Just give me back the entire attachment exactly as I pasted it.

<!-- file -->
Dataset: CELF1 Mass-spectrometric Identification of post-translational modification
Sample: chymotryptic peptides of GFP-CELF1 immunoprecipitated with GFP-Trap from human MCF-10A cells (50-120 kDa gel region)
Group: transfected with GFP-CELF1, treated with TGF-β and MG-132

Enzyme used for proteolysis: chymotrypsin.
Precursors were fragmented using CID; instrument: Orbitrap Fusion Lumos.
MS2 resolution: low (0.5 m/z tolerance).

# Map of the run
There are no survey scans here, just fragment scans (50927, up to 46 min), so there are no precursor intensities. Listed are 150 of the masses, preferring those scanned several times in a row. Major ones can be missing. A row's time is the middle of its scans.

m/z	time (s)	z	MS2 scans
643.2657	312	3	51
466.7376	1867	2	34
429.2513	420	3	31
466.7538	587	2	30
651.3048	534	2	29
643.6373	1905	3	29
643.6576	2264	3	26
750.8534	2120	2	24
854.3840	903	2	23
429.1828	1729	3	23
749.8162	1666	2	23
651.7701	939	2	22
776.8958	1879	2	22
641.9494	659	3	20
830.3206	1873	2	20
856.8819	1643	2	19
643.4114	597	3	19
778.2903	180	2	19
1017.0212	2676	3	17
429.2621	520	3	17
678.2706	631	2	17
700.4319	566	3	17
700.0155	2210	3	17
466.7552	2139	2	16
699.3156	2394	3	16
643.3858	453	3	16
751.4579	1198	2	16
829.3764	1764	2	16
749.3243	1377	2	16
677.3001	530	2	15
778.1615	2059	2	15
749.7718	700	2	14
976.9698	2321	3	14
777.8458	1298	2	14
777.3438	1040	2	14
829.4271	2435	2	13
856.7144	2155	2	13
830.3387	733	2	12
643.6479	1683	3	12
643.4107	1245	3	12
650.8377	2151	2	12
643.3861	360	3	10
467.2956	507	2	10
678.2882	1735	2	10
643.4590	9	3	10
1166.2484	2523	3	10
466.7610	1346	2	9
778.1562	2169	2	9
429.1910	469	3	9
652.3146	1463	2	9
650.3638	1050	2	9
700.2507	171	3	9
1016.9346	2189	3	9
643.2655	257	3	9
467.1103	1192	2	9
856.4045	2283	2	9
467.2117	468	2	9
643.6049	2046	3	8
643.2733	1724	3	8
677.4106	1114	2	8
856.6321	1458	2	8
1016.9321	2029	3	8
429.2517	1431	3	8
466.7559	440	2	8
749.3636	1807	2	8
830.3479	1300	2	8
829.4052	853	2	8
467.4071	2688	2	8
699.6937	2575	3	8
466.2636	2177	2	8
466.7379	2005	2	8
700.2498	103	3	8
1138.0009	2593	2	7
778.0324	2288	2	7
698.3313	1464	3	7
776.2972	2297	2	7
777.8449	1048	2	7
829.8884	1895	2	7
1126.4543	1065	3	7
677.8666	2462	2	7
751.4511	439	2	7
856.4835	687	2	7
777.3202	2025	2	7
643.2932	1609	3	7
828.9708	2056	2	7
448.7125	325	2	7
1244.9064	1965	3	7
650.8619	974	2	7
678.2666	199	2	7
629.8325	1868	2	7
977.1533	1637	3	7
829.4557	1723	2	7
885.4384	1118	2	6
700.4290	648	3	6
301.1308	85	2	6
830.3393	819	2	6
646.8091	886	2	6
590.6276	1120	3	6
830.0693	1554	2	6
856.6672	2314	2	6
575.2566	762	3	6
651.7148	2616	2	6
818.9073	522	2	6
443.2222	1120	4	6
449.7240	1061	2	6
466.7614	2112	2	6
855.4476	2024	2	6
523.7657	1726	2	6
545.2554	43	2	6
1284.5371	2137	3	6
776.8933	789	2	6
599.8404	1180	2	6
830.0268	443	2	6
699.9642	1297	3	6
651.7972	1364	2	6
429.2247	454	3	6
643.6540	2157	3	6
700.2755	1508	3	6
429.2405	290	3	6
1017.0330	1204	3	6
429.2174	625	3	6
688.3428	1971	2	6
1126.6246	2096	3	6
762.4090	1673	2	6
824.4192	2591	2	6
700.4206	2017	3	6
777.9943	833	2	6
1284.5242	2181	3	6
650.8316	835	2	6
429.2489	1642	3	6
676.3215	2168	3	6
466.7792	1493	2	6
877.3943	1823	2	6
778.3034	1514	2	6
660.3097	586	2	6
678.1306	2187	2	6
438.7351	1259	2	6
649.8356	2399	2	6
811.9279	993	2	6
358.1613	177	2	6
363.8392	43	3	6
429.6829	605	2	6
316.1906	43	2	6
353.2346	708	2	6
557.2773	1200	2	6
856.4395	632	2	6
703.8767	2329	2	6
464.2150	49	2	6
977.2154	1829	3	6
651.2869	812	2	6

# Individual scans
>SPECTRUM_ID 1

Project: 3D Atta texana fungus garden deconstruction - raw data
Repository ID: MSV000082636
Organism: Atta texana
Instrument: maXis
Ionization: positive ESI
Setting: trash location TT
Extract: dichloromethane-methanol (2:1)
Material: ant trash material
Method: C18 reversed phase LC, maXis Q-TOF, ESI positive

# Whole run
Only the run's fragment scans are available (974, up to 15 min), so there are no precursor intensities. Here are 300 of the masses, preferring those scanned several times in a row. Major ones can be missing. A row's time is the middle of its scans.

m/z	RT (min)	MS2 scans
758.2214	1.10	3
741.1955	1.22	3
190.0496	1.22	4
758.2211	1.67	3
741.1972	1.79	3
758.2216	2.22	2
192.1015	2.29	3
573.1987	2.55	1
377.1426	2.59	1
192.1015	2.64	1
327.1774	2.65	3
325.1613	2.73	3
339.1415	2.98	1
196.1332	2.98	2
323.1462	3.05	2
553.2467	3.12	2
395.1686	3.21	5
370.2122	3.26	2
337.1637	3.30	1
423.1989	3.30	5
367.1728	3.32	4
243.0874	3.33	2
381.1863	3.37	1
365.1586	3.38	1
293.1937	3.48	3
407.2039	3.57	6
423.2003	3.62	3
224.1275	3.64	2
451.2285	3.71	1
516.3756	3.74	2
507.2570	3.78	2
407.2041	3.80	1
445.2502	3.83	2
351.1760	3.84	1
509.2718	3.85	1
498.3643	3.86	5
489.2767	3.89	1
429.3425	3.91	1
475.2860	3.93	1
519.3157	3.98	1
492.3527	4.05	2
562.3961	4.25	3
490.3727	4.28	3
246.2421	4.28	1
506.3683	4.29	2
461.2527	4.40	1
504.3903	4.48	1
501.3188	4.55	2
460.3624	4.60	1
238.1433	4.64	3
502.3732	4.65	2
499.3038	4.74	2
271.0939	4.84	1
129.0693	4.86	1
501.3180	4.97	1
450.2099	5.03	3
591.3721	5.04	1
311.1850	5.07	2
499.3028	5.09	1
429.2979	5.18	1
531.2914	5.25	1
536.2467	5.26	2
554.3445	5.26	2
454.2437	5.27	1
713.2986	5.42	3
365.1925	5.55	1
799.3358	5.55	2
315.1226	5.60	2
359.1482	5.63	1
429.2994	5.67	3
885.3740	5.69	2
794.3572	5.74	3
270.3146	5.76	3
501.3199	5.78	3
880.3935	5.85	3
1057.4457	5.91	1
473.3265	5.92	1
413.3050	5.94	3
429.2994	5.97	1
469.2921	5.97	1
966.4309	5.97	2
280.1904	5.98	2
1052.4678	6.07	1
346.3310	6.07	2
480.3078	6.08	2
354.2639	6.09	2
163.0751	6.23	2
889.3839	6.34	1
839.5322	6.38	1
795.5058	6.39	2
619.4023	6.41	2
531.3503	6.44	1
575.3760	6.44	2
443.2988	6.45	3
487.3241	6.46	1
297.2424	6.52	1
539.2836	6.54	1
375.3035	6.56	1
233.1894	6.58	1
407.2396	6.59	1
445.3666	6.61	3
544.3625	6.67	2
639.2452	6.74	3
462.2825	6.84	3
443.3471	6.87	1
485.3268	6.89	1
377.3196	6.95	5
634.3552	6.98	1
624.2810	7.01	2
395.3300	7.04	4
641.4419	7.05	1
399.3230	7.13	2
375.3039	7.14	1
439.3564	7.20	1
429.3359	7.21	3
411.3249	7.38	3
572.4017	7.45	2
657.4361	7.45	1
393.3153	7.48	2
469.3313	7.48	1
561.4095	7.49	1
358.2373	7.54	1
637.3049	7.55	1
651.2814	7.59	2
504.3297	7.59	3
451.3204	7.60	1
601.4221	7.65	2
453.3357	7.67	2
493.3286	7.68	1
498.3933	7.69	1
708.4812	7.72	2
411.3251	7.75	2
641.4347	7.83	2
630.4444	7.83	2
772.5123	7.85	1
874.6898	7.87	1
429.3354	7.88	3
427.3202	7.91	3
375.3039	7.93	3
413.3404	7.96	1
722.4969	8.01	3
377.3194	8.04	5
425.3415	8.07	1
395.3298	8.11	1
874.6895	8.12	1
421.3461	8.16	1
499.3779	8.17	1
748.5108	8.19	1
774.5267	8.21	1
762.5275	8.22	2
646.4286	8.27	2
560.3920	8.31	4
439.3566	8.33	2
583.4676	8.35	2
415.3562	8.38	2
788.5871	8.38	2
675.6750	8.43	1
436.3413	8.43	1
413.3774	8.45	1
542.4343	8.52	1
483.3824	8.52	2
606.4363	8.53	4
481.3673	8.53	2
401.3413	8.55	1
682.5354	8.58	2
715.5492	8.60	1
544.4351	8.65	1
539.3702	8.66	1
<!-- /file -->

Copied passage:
Dataset: CELF1 Mass-spectrometric Identification of post-translational modification
Sample: chymotryptic peptides of GFP-CELF1 immunoprecipitated with GFP-Trap from human MCF-10A cells (50-120 kDa gel region)
Group: transfected with GFP-CELF1, treated with TGF-β and MG-132

Enzyme used for proteolysis: chymotrypsin.
Precursors were fragmented using CID; instrument: Orbitrap Fusion Lumos.
MS2 resolution: low (0.5 m/z tolerance).

# Map of the run
There are no survey scans here, just fragment scans (50927, up to 46 min), so there are no precursor intensities. Listed are 150 of the masses, preferring those scanned several times in a row. Major ones can be missing. A row's time is the middle of its scans.

m/z	time (s)	z	MS2 scans
643.2657	312	3	51
466.7376	1867	2	34
429.2513	420	3	31
466.7538	587	2	30
651.3048	534	2	29
643.6373	1905	3	29
643.6576	2264	3	26
750.8534	2120	2	24
854.3840	903	2	23
429.1828	1729	3	23
749.8162	1666	2	23
651.7701	939	2	22
776.8958	1879	2	22
641.9494	659	3	20
830.3206	1873	2	20
856.8819	1643	2	19
643.4114	597	3	19
778.2903	180	2	19
1017.0212	2676	3	17
429.2621	520	3	17
678.2706	631	2	17
700.4319	566	3	17
700.0155	2210	3	17
466.7552	2139	2	16
699.3156	2394	3	16
643.3858	453	3	16
751.4579	1198	2	16
829.3764	1764	2	16
749.3243	1377	2	16
677.3001	530	2	15
778.1615	2059	2	15
749.7718	700	2	14
976.9698	2321	3	14
777.8458	1298	2	14
777.3438	1040	2	14
829.4271	2435	2	13
856.7144	2155	2	13
830.3387	733	2	12
643.6479	1683	3	12
643.4107	1245	3	12
650.8377	2151	2	12
643.3861	360	3	10
467.2956	507	2	10
678.2882	1735	2	10
643.4590	9	3	10
1166.2484	2523	3	10
466.7610	1346	2	9
778.1562	2169	2	9
429.1910	469	3	9
652.3146	1463	2	9
650.3638	1050	2	9
700.2507	171	3	9
1016.9346	2189	3	9
643.2655	257	3	9
467.1103	1192	2	9
856.4045	2283	2	9
467.2117	468	2	9
643.6049	2046	3	8
643.2733	1724	3	8
677.4106	1114	2	8
856.6321	1458	2	8
1016.9321	2029	3	8
429.2517	1431	3	8
466.7559	440	2	8
749.3636	1807	2	8
830.3479	1300	2	8
829.4052	853	2	8
467.4071	2688	2	8
699.6937	2575	3	8
466.2636	2177	2	8
466.7379	2005	2	8
700.2498	103	3	8
1138.0009	2593	2	7
778.0324	2288	2	7
698.3313	1464	3	7
776.2972	2297	2	7
777.8449	1048	2	7
829.8884	1895	2	7
1126.4543	1065	3	7
677.8666	2462	2	7
751.4511	439	2	7
856.4835	687	2	7
777.3202	2025	2	7
643.2932	1609	3	7
828.9708	2056	2	7
448.7125	325	2	7
1244.9064	1965	3	7
650.8619	974	2	7
678.2666	199	2	7
629.8325	1868	2	7
977.1533	1637	3	7
829.4557	1723	2	7
885.4384	1118	2	6
700.4290	648	3	6
301.1308	85	2	6
830.3393	819	2	6
646.8091	886	2	6
590.6276	1120	3	6
830.0693	1554	2	6
856.6672	2314	2	6
575.2566	762	3	6
651.7148	2616	2	6
818.9073	522	2	6
443.2222	1120	4	6
449.7240	1061	2	6
466.7614	2112	2	6
855.4476	2024	2	6
523.7657	1726	2	6
545.2554	43	2	6
1284.5371	2137	3	6
776.8933	789	2	6
599.8404	1180	2	6
830.0268	443	2	6
699.9642	1297	3	6
651.7972	1364	2	6
429.2247	454	3	6
643.6540	2157	3	6
700.2755	1508	3	6
429.2405	290	3	6
1017.0330	1204	3	6
429.2174	625	3	6
688.3428	1971	2	6
1126.6246	2096	3	6
762.4090	1673	2	6
824.4192	2591	2	6
700.4206	2017	3	6
777.9943	833	2	6
1284.5242	2181	3	6
650.8316	835	2	6
429.2489	1642	3	6
676.3215	2168	3	6
466.7792	1493	2	6
877.3943	1823	2	6
778.3034	1514	2	6
660.3097	586	2	6
678.1306	2187	2	6
438.7351	1259	2	6
649.8356	2399	2	6
811.9279	993	2	6
358.1613	177	2	6
363.8392	43	3	6
429.6829	605	2	6
316.1906	43	2	6
353.2346	708	2	6
557.2773	1200	2	6
856.4395	632	2	6
703.8767	2329	2	6
464.2150	49	2	6
977.2154	1829	3	6
651.2869	812	2	6

# Individual scans
>SPECTRUM_ID 1

Project: 3D Atta texana fungus garden deconstruction - raw data
Repository ID: MSV000082636
Organism: Atta texana
Instrument: maXis
Ionization: positive ESI
Setting: trash location TT
Extract: dichloromethane-methanol (2:1)
Material: ant trash material
Method: C18 reversed phase LC, maXis Q-TOF, ESI positive

# Whole run
Only the run's fragment scans are available (974, up to 15 min), so there are no precursor intensities. Here are 300 of the masses, preferring those scanned several times in a row. Major ones can be missing. A row's time is the middle of its scans.

m/z	RT (min)	MS2 scans
758.2214	1.10	3
741.1955	1.22	3
190.0496	1.22	4
758.2211	1.67	3
741.1972	1.79	3
758.2216	2.22	2
192.1015	2.29	3
573.1987	2.55	1
377.1426	2.59	1
192.1015	2.64	1
327.1774	2.65	3
325.1613	2.73	3
339.1415	2.98	1
196.1332	2.98	2
323.1462	3.05	2
553.2467	3.12	2
395.1686	3.21	5
370.2122	3.26	2
337.1637	3.30	1
423.1989	3.30	5
367.1728	3.32	4
243.0874	3.33	2
381.1863	3.37	1
365.1586	3.38	1
293.1937	3.48	3
407.2039	3.57	6
423.2003	3.62	3
224.1275	3.64	2
451.2285	3.71	1
516.3756	3.74	2
507.2570	3.78	2
407.2041	3.80	1
445.2502	3.83	2
351.1760	3.84	1
509.2718	3.85	1
498.3643	3.86	5
489.2767	3.89	1
429.3425	3.91	1
475.2860	3.93	1
519.3157	3.98	1
492.3527	4.05	2
562.3961	4.25	3
490.3727	4.28	3
246.2421	4.28	1
506.3683	4.29	2
461.2527	4.40	1
504.3903	4.48	1
501.3188	4.55	2
460.3624	4.60	1
238.1433	4.64	3
502.3732	4.65	2
499.3038	4.74	2
271.0939	4.84	1
129.0693	4.86	1
501.3180	4.97	1
450.2099	5.03	3
591.3721	5.04	1
311.1850	5.07	2
499.3028	5.09	1
429.2979	5.18	1
531.2914	5.25	1
536.2467	5.26	2
554.3445	5.26	2
454.2437	5.27	1
713.2986	5.42	3
365.1925	5.55	1
799.3358	5.55	2
315.1226	5.60	2
359.1482	5.63	1
429.2994	5.67	3
885.3740	5.69	2
794.3572	5.74	3
270.3146	5.76	3
501.3199	5.78	3
880.3935	5.85	3
1057.4457	5.91	1
473.3265	5.92	1
413.3050	5.94	3
429.2994	5.97	1
469.2921	5.97	1
966.4309	5.97	2
280.1904	5.98	2
1052.4678	6.07	1
346.3310	6.07	2
480.3078	6.08	2
354.2639	6.09	2
163.0751	6.23	2
889.3839	6.34	1
839.5322	6.38	1
795.5058	6.39	2
619.4023	6.41	2
531.3503	6.44	1
575.3760	6.44	2
443.2988	6.45	3
487.3241	6.46	1
297.2424	6.52	1
539.2836	6.54	1
375.3035	6.56	1
233.1894	6.58	1
407.2396	6.59	1
445.3666	6.61	3
544.3625	6.67	2
639.2452	6.74	3
462.2825	6.84	3
443.3471	6.87	1
485.3268	6.89	1
377.3196	6.95	5
634.3552	6.98	1
624.2810	7.01	2
395.3300	7.04	4
641.4419	7.05	1
399.3230	7.13	2
375.3039	7.14	1
439.3564	7.20	1
429.3359	7.21	3
411.3249	7.38	3
572.4017	7.45	2
657.4361	7.45	1
393.3153	7.48	2
469.3313	7.48	1
561.4095	7.49	1
358.2373	7.54	1
637.3049	7.55	1
651.2814	7.59	2
504.3297	7.59	3
451.3204	7.60	1
601.4221	7.65	2
453.3357	7.67	2
493.3286	7.68	1
498.3933	7.69	1
708.4812	7.72	2
411.3251	7.75	2
641.4347	7.83	2
630.4444	7.83	2
772.5123	7.85	1
874.6898	7.87	1
429.3354	7.88	3
427.3202	7.91	3
375.3039	7.93	3
413.3404	7.96	1
722.4969	8.01	3
377.3194	8.04	5
425.3415	8.07	1
395.3298	8.11	1
874.6895	8.12	1
421.3461	8.16	1
499.3779	8.17	1
748.5108	8.19	1
774.5267	8.21	1
762.5275	8.22	2
646.4286	8.27	2
560.3920	8.31	4
439.3566	8.33	2
583.4676	8.35	2
415.3562	8.38	2
788.5871	8.38	2
675.6750	8.43	1
436.3413	8.43	1
413.3774	8.45	1
542.4343	8.52	1
483.3824	8.52	2
606.4363	8.53	4
481.3673	8.53	2
401.3413	8.55	1
682.5354	8.58	2
715.5492	8.60	1
544.4351	8.65	1
539.3702	8.66	1